For Sydney Festival director Wesley Enoch, choosing shows each year is as much about wish fulfilment as it is about budgets.
"I like to think that artistic ambition always outstrips resources. My job is to think big as much as I can," Enoch said.
And two performances in this year's festival are the fulfilment of such long-held aspirations.
"One that has been my dream show that I'm bringing out this year is Ronnie Burkett with The Daisy Theatre.”
The marionette revue for adults is an ever-changing affair with a rotating cast of 40 characters all controlled by the Canadian puppeteer.
Tree of Codes, the contemporary ballet inspired by Jonathan Safran Foer's experimental book of the same name, was another one Enoch is excited about.
"That was a big show that we've been wanting for a couple of years.”
The January offering this year is as broad as ever with a vast range of performances and events from the experimental to the conventional and thought-provoking to gleefully silly.
For Sydneysiders seeking something unexpected, Enoch's pick as the most surprising addition to the program is the Village Sideshow in Hyde Park.
"It's what I call the cultural speed date, things that you can do in five to 10 minutes," he says.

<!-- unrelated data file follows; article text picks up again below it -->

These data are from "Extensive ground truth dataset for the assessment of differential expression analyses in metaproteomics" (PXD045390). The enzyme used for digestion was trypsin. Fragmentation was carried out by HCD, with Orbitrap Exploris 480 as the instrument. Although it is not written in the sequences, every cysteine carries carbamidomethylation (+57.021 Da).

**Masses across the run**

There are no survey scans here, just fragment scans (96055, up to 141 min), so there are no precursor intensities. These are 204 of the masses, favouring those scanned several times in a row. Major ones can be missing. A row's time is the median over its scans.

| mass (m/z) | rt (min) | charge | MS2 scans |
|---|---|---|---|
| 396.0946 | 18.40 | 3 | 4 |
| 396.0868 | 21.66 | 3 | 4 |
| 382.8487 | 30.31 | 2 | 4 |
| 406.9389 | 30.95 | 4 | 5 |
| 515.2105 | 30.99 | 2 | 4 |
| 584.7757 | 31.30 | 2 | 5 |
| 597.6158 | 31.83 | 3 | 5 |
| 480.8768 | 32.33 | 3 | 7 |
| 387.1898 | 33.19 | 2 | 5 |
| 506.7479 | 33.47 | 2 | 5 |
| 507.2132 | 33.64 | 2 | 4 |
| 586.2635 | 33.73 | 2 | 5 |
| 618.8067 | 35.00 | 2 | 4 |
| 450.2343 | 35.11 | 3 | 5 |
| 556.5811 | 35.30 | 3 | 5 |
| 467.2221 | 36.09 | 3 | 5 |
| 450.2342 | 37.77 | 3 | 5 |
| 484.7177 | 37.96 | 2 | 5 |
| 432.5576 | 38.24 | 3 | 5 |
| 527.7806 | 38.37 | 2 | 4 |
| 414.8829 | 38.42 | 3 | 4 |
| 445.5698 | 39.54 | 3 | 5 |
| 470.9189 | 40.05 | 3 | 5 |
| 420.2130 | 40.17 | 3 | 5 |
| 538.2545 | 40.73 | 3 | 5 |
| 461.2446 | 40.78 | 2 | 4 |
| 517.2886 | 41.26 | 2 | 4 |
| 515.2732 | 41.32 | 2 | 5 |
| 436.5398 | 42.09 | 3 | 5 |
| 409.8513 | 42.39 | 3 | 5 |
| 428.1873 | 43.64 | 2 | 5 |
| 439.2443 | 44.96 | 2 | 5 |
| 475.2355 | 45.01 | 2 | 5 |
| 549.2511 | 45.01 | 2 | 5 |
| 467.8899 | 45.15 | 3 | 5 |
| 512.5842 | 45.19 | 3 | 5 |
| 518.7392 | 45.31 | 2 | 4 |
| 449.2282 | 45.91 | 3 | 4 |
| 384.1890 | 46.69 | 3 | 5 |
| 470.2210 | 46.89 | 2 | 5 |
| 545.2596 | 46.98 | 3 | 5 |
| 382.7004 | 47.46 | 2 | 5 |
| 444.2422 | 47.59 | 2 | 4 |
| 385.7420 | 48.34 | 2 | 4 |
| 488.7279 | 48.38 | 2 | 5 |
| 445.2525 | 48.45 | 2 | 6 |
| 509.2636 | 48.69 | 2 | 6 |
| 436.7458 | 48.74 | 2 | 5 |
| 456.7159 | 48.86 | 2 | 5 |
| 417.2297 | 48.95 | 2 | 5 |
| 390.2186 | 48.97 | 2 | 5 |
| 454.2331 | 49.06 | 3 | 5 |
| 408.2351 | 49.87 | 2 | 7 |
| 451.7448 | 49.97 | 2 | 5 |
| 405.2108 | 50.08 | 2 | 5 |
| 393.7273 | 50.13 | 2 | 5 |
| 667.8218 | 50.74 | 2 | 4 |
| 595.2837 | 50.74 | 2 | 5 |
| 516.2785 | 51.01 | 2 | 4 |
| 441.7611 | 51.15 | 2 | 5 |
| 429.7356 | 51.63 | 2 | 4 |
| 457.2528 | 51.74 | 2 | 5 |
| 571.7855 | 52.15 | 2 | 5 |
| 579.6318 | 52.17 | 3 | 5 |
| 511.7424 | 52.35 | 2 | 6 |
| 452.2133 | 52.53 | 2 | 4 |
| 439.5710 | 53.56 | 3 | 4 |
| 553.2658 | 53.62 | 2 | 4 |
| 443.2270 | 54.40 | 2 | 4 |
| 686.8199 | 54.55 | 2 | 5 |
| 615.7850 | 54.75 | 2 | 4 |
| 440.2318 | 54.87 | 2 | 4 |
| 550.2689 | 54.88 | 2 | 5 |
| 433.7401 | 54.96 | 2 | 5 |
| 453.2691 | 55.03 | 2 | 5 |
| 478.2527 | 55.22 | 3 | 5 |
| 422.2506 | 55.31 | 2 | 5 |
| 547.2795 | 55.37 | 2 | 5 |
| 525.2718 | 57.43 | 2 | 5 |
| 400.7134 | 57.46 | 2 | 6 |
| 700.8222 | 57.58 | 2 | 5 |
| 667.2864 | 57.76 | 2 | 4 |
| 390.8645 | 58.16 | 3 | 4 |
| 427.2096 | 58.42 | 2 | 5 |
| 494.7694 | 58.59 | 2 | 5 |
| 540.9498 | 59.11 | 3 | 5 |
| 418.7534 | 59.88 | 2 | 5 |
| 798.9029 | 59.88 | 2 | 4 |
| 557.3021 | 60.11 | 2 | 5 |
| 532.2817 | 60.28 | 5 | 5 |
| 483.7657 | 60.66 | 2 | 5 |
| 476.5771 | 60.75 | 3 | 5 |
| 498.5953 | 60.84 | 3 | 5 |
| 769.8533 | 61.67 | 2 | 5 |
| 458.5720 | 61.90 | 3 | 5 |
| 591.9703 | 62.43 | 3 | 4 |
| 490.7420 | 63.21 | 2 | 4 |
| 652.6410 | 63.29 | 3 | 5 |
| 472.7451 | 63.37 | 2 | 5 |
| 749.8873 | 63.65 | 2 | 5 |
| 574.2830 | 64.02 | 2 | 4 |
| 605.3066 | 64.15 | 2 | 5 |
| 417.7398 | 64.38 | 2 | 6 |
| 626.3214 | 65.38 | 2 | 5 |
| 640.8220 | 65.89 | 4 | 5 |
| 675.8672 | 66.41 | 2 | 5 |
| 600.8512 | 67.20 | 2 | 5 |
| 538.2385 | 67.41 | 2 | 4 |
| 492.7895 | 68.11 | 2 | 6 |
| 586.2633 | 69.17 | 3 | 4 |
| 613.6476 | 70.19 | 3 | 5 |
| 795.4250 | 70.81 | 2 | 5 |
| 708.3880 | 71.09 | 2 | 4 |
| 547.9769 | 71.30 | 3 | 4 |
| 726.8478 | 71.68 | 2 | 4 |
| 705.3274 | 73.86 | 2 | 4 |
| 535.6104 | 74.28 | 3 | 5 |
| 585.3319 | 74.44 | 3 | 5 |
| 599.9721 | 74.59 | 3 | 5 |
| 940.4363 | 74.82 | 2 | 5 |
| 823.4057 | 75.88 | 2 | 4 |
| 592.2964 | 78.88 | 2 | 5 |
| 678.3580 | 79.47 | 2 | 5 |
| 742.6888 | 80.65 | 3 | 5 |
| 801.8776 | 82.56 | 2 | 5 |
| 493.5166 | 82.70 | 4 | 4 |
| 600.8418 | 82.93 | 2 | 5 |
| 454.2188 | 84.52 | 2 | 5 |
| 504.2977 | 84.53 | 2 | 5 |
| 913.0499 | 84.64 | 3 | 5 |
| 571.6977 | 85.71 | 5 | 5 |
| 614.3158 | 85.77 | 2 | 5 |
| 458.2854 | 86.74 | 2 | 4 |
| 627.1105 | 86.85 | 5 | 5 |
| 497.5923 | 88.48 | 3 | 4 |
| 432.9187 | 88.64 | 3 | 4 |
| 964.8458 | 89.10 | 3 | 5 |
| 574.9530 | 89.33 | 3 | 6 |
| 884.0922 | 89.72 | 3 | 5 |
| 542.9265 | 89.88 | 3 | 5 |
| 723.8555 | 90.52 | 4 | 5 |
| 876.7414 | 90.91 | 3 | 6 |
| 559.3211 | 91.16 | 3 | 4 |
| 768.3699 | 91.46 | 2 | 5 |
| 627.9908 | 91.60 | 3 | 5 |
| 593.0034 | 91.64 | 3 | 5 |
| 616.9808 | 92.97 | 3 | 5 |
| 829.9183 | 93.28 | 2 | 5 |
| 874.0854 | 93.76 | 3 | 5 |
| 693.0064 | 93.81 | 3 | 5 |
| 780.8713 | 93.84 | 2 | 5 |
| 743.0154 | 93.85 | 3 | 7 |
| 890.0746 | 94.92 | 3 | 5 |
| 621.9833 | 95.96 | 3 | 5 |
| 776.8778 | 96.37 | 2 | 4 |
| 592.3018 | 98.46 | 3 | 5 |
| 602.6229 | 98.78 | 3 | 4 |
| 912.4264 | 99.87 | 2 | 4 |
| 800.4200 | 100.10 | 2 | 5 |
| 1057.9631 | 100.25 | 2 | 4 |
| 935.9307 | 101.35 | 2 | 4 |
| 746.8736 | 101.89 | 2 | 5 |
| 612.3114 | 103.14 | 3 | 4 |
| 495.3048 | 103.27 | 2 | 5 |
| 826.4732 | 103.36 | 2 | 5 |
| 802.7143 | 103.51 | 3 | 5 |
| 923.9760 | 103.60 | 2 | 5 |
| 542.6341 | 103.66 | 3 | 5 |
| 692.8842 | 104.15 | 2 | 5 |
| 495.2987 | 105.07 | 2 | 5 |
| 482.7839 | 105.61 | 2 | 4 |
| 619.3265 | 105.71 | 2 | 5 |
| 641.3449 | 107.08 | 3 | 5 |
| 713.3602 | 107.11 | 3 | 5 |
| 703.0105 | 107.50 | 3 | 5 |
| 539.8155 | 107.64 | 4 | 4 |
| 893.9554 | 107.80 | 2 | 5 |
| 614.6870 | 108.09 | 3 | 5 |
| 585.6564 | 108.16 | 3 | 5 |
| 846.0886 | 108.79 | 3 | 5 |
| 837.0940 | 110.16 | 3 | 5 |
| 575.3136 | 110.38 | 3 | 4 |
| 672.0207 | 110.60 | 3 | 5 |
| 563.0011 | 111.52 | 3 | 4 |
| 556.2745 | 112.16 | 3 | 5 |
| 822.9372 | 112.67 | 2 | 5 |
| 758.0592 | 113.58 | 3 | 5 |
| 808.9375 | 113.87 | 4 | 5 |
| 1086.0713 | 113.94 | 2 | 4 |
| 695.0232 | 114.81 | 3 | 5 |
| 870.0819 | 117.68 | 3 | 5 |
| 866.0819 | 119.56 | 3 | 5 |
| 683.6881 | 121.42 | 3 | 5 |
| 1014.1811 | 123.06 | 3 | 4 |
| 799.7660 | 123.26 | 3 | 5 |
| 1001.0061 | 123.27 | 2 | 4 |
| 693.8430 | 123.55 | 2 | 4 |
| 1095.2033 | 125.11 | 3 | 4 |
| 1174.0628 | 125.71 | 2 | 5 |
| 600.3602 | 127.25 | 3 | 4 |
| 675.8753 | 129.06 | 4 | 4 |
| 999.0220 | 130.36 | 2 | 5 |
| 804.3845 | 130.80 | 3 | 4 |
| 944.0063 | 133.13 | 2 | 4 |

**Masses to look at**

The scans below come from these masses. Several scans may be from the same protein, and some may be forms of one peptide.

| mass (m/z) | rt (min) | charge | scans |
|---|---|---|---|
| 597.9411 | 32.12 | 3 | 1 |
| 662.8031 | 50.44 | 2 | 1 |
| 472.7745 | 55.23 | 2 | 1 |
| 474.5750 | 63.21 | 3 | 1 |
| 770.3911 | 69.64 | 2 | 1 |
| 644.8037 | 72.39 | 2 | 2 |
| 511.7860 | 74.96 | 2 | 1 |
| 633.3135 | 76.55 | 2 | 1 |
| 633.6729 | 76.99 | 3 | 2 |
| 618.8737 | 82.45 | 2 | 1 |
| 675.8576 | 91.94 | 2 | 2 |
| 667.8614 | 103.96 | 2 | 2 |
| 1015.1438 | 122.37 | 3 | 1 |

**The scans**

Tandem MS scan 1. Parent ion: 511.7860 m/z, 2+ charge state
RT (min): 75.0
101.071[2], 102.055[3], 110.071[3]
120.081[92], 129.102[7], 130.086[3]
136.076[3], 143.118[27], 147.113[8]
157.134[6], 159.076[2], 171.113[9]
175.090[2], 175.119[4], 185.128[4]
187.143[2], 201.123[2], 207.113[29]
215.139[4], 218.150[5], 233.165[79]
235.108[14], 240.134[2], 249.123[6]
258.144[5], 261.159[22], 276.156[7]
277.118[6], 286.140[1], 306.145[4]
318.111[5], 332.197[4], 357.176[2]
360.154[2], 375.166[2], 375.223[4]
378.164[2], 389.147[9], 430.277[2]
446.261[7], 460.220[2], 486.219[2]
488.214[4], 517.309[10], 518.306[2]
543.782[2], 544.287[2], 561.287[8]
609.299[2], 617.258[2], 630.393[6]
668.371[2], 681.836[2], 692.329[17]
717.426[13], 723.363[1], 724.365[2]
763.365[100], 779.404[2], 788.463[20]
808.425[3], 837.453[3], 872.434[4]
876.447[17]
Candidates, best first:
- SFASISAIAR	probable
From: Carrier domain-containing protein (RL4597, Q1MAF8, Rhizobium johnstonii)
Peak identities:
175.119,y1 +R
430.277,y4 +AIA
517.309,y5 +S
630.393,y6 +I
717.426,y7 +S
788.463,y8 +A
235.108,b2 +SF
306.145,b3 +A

The fun park is filled with wild, wonderful and bizarre attractions featuring shipping container swimming pools, a karaoke carousel and a virtual reality ghost train.
There is also the Glitterbox, Temple of Din pinball artworks, 10 Minute Dance Parties and more.
In the Spiegeltent this year festivalgoers find everything from the risqué boys of Briefs to the smash-hit Irish cabaret RIOT; music from counter cultural icon Genesis Breyer P-Orridge, dark-folk star Aldous Harding, Mali’s Bassekou Kouyaté and Argentinian trio Fémina; comedy from Lords Of Strut and mime Trygve Wakenshaw; and cabaret queen Lady Rizo.
Festival-goers will also be wowed by the Australian premiere of Jurassic Plastic, an installation by Japanese artist Hiroshi Fuji that is exclusive to the event.
Fuji has collected discarded toys and used them to construct a giant, 60kg ‘Toysaurus’ made from more than 400 individual pieces.
In total, about 100,000 toys were used as part of his mesmerising installation.
Enoch is keen to see visitors explore whatever takes their fancy on the festival's purposely diverse schedule.
"Get involved. People can sit on their computers or watch their television in summer, or you can get out there and enjoy everything the city has to offer."
- For detailed information about festival events go to sydneyfestival.org.au